How to cook foods
Many important nutrients are lost to a greater or lesser degree when food is cooked by ordinary methods. In particular, the water-soluble vitamins – B-complex and C – may be largely lost by careless cooking and storage. Vitamins C is the most unstable of all the vitamins and if by observing the following rules for cooking, this vitamin can be largely retained, other important nutrients, including iron, will also be preserved in significant amounts. Fortunately, some of our food sources that are highest in vitamins C, the citrus fruits, are best eaten raw. Fruits and vegetables together supply well over 90 percent of our vitamin C.

Follow the practical suggestions listed below in order to retain the most nutrients while cooking your food, and remember the four nutrients robbers are air, water, heat, and light.


➲ Use a little water as possible during cooking.
➲ Have the water boiling for about one minute before adding the food.
➲ Let the water simmer rather than boiling vigorously.
➲ Save the leftover water to use as a vegetable stock for gravy or soup.
➲ Cut the vegetable into large, uniform pieces just before cooking. Leave the peeling or skin on when possible. The smaller the pieces being cooked, the larger the area exposed to water, and therefore the greater the vitamin loss will be.
➲ Use the shortest cooking time possible. Serve vegetables tender and crisp, not soggy and mushy.
➲ Serve food immediately after preparation. Do not keep it hot for a long time before serving. Plan your meals so that reheating of food is done as seldom as possible. Cover and refrigerate leftover foods right away.
➲ Keep cooking vessels tightly covered.
➲ Cooking by steaming or pressure cooker will serve about 30 percent more of the vitamins than boiling.
➲ Do not add soda to the cooking water, because this destroys vitamin C and some of the B-complex vitamins.
➲ Food that is high in vitamin C should not be cooked in copper or iron vessels.
➲ Store fresh fruits and vegetables in a refrigerator and prepare them immediately before they are to be used. Do not let them stand in water or remain exposed to air any longer than is necessary.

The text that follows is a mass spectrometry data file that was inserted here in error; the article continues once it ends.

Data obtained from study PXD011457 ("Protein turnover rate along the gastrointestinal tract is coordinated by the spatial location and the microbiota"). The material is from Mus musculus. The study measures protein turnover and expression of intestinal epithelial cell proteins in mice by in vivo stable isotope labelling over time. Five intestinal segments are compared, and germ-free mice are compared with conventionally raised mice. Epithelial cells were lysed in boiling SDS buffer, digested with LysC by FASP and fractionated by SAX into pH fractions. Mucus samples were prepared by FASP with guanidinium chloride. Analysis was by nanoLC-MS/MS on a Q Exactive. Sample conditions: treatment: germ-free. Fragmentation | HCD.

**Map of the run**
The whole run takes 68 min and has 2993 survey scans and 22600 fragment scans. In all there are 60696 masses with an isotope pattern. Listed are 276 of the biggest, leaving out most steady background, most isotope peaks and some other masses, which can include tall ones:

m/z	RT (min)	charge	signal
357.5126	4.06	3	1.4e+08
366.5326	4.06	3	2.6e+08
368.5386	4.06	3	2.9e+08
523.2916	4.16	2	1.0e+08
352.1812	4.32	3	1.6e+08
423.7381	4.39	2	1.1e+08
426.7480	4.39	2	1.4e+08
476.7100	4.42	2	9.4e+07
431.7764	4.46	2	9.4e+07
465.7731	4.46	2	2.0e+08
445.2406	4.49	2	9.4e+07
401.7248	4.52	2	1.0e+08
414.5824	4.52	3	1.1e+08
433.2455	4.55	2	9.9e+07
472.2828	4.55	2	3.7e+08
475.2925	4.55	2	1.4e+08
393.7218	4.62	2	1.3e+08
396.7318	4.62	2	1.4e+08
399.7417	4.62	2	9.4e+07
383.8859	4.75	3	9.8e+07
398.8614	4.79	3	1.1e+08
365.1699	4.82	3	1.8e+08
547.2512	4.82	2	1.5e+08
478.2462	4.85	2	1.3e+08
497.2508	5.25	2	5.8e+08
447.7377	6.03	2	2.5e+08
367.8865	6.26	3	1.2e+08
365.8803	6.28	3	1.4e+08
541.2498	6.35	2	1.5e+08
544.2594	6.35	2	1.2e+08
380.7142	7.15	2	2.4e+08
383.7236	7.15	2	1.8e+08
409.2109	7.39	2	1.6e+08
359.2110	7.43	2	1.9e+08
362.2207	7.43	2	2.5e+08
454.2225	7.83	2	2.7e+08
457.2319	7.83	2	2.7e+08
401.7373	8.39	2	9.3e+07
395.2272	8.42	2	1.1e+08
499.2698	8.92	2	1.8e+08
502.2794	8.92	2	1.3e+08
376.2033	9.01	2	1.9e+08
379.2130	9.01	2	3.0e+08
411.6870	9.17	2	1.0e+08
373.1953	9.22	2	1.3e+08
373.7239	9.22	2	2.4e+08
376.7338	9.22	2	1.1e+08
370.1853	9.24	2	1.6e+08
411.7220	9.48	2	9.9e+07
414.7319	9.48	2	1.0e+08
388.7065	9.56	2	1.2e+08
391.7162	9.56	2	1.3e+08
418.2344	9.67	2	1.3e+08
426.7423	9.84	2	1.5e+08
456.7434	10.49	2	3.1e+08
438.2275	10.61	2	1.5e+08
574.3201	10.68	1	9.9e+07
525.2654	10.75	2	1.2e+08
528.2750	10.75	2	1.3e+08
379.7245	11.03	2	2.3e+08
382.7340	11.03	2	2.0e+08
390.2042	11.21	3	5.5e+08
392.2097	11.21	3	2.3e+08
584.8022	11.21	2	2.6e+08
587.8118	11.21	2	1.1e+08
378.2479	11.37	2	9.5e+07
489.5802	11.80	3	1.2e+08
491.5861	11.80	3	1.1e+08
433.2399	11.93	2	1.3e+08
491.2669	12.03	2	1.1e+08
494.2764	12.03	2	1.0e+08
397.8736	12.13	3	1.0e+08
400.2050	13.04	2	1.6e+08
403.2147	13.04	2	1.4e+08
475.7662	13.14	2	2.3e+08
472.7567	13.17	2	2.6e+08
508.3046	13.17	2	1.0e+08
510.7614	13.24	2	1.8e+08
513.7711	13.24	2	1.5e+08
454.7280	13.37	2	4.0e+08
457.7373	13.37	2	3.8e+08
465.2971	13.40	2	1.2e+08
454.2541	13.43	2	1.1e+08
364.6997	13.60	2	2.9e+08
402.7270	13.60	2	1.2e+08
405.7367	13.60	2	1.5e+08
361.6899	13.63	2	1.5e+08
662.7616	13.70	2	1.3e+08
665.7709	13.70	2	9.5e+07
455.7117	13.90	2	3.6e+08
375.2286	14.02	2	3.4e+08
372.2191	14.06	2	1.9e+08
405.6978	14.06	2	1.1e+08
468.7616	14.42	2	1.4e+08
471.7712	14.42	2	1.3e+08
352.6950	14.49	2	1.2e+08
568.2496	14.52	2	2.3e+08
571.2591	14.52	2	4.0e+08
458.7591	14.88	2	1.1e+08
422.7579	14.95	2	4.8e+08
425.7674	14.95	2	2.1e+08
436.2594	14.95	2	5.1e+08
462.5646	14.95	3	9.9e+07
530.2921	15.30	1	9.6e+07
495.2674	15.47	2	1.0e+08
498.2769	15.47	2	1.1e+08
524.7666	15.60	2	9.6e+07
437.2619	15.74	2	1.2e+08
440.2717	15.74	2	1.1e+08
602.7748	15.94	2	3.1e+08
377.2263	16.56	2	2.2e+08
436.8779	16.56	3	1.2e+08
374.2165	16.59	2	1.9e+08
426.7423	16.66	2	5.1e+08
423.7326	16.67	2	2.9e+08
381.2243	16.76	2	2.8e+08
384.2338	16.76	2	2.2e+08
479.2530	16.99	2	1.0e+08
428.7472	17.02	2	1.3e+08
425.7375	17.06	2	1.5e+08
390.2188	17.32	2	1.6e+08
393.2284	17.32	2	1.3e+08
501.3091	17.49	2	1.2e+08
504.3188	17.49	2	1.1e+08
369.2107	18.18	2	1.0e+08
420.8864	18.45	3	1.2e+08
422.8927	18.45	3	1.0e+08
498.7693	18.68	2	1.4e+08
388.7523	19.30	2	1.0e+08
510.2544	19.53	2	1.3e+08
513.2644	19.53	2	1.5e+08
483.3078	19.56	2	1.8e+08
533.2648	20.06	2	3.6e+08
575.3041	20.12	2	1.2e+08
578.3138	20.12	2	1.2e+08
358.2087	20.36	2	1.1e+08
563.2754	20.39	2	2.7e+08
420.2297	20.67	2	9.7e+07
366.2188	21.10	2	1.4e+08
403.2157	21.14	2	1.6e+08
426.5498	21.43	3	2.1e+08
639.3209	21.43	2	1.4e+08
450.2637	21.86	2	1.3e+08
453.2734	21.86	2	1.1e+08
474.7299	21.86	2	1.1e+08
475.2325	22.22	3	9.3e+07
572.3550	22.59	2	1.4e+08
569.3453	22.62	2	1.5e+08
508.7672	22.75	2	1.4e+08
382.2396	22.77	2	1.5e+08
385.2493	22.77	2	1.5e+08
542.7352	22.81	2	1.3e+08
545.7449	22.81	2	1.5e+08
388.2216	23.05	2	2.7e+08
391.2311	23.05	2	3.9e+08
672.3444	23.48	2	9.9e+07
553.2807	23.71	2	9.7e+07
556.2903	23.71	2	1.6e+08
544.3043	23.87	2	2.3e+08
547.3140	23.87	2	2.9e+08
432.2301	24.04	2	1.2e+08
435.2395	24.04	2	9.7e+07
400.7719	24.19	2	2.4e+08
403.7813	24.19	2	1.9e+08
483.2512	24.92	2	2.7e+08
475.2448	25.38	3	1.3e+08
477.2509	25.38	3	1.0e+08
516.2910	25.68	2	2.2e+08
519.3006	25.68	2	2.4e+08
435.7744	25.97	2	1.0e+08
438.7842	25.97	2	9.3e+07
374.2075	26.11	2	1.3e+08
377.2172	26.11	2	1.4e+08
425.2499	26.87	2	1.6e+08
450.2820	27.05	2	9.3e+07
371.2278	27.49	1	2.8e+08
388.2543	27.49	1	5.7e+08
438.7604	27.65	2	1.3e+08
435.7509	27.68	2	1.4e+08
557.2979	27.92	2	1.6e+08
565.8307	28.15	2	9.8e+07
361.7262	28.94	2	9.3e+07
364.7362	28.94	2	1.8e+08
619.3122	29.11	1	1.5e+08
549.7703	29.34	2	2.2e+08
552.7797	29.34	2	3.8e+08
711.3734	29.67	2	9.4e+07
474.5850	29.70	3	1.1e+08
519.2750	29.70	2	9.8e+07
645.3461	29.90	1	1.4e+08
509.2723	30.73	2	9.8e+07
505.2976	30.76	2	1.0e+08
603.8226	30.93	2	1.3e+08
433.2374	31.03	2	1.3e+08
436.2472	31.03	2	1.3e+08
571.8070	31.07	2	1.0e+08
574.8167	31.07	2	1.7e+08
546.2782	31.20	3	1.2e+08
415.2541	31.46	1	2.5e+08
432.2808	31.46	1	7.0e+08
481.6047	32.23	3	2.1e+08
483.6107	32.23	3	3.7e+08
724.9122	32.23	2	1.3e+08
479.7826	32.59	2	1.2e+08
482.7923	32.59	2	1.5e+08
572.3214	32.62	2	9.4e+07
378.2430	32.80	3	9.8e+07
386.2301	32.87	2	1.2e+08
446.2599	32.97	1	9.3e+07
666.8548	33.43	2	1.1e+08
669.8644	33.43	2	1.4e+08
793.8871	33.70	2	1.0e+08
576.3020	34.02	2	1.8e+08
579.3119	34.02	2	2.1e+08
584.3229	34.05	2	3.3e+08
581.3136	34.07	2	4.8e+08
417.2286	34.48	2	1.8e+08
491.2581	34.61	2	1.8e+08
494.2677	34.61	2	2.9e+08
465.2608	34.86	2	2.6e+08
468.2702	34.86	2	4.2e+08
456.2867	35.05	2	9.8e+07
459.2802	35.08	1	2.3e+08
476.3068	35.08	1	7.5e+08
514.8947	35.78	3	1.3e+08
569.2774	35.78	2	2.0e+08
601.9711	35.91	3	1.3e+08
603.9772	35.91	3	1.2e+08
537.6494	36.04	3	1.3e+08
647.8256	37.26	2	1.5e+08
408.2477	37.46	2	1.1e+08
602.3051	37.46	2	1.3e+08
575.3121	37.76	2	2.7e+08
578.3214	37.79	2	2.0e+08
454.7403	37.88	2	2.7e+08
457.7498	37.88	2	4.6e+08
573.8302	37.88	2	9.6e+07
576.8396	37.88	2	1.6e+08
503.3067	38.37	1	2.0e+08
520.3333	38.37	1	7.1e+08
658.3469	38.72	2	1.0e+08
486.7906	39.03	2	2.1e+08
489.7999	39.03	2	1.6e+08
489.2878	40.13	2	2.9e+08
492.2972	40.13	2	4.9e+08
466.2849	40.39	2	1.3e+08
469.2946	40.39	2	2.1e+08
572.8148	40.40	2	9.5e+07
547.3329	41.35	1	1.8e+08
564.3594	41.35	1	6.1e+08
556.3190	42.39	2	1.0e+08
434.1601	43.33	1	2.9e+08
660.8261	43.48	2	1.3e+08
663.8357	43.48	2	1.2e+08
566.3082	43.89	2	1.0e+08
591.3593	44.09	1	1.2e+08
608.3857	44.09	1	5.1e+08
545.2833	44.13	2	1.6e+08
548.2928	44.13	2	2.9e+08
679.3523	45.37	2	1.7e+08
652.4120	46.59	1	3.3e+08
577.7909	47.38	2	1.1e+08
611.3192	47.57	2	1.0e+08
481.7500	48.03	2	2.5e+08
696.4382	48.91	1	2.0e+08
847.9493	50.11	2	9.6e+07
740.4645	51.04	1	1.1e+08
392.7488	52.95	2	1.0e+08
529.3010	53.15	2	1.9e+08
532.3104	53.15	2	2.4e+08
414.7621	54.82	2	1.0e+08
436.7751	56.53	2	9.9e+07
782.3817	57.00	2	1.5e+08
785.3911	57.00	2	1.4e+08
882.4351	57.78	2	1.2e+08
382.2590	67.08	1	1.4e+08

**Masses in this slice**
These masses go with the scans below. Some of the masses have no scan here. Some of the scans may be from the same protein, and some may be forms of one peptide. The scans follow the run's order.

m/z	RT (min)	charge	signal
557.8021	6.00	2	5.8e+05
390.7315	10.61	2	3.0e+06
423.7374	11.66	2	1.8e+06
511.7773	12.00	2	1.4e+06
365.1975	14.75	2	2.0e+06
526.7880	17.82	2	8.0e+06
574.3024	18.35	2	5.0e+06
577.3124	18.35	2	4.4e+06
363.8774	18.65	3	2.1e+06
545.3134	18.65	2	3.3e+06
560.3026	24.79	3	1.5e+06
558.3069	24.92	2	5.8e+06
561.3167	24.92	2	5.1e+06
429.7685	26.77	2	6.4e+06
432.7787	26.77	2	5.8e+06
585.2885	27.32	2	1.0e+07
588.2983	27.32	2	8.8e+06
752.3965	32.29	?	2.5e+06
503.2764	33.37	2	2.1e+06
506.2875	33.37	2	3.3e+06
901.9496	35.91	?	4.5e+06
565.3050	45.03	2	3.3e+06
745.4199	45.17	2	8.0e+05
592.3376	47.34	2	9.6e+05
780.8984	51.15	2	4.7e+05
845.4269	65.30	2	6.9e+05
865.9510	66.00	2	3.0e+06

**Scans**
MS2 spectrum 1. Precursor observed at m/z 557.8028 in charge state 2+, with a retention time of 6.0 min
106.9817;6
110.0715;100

➲ Place frozen food directly into boiling water after removing it from the freezer. Do not permit the food to thaw first.
➲ Keep orange juice covered and in the refrigerator. Drink fresh orange juice immediately after squeezing. Do not leave it exposed to the air.


FoodCooking time
Apples, sourBaked, medium-hot oven, 30 minutes.
Apples, sweetBaked, medium-hot oven, 45 minutes.
Asparagus, wholeBoiled 10 to 15 minutes.
Beans driedBoiled until tender, about 2 to 3 hours.
Beets, wholeBoiled until tender 20 to 30 minutes
BroccoliBoiled 10 to 15 minutes.
Carrots, wholeBoiled until tender, 15 to 20 minutes
Carrots slicedBoiled until tender, 10 to 15 minutes.
Cauliflower, piecesBoiled until tender, 8 to 10 minutes.
Corn on the cobBoiled 6 to 10 minutes.
EggplantBaked in a hot oven, 30 minutes steamed, 15 to 20 minutes.
Eggs, soft-boiledPut in boiling water, turn the heat off, and allow to stand for 7 or 8 minutes.
Eggs, hard-boiledBoiled 30 minutes
Gems and muffinsQuick oven, 375°F for 25 minutes.
Onions, smallBoiled for 10 to 15 minutes.
Onions, largeBoiled for 20 to 30 minutes.
Parsnips, wholeBoiled for 20 to 30 minutes.
PeasBoiled for 10 to 12 minutes
PotatoesBoiled for 15 to 30 minutes.
PotatoesBaked in a hot oven, for 45 to 60 minutes.
Rice, brownBoiled for 40 to 50 minutes.
Rolled oatsDirect boiling, 15 minutes double boiler, 1 hour.
Salsify (oyster plant)Boiled 2 hours
SquashBoiled, whole, 10 to 15 minutes. Boiled, pieces, 8 to 12 minutes.
String beans, wholeBoiled until tender, about 10 minutes.
Sweet potatoesBaked, hot oven, 45 to 60 minutes. Boiled 20 to 35 minutes.
Tomatoes, wholeBoiled 10 to 15 minutes.
Turnips, wholeBoiled until tender, 20 to 30 minutes.
Turnips, slicedBoiled 15 to 20 minutes.
Whole grain rolls and biscuitsQuick (hot) oven, 20 to 25 minutes.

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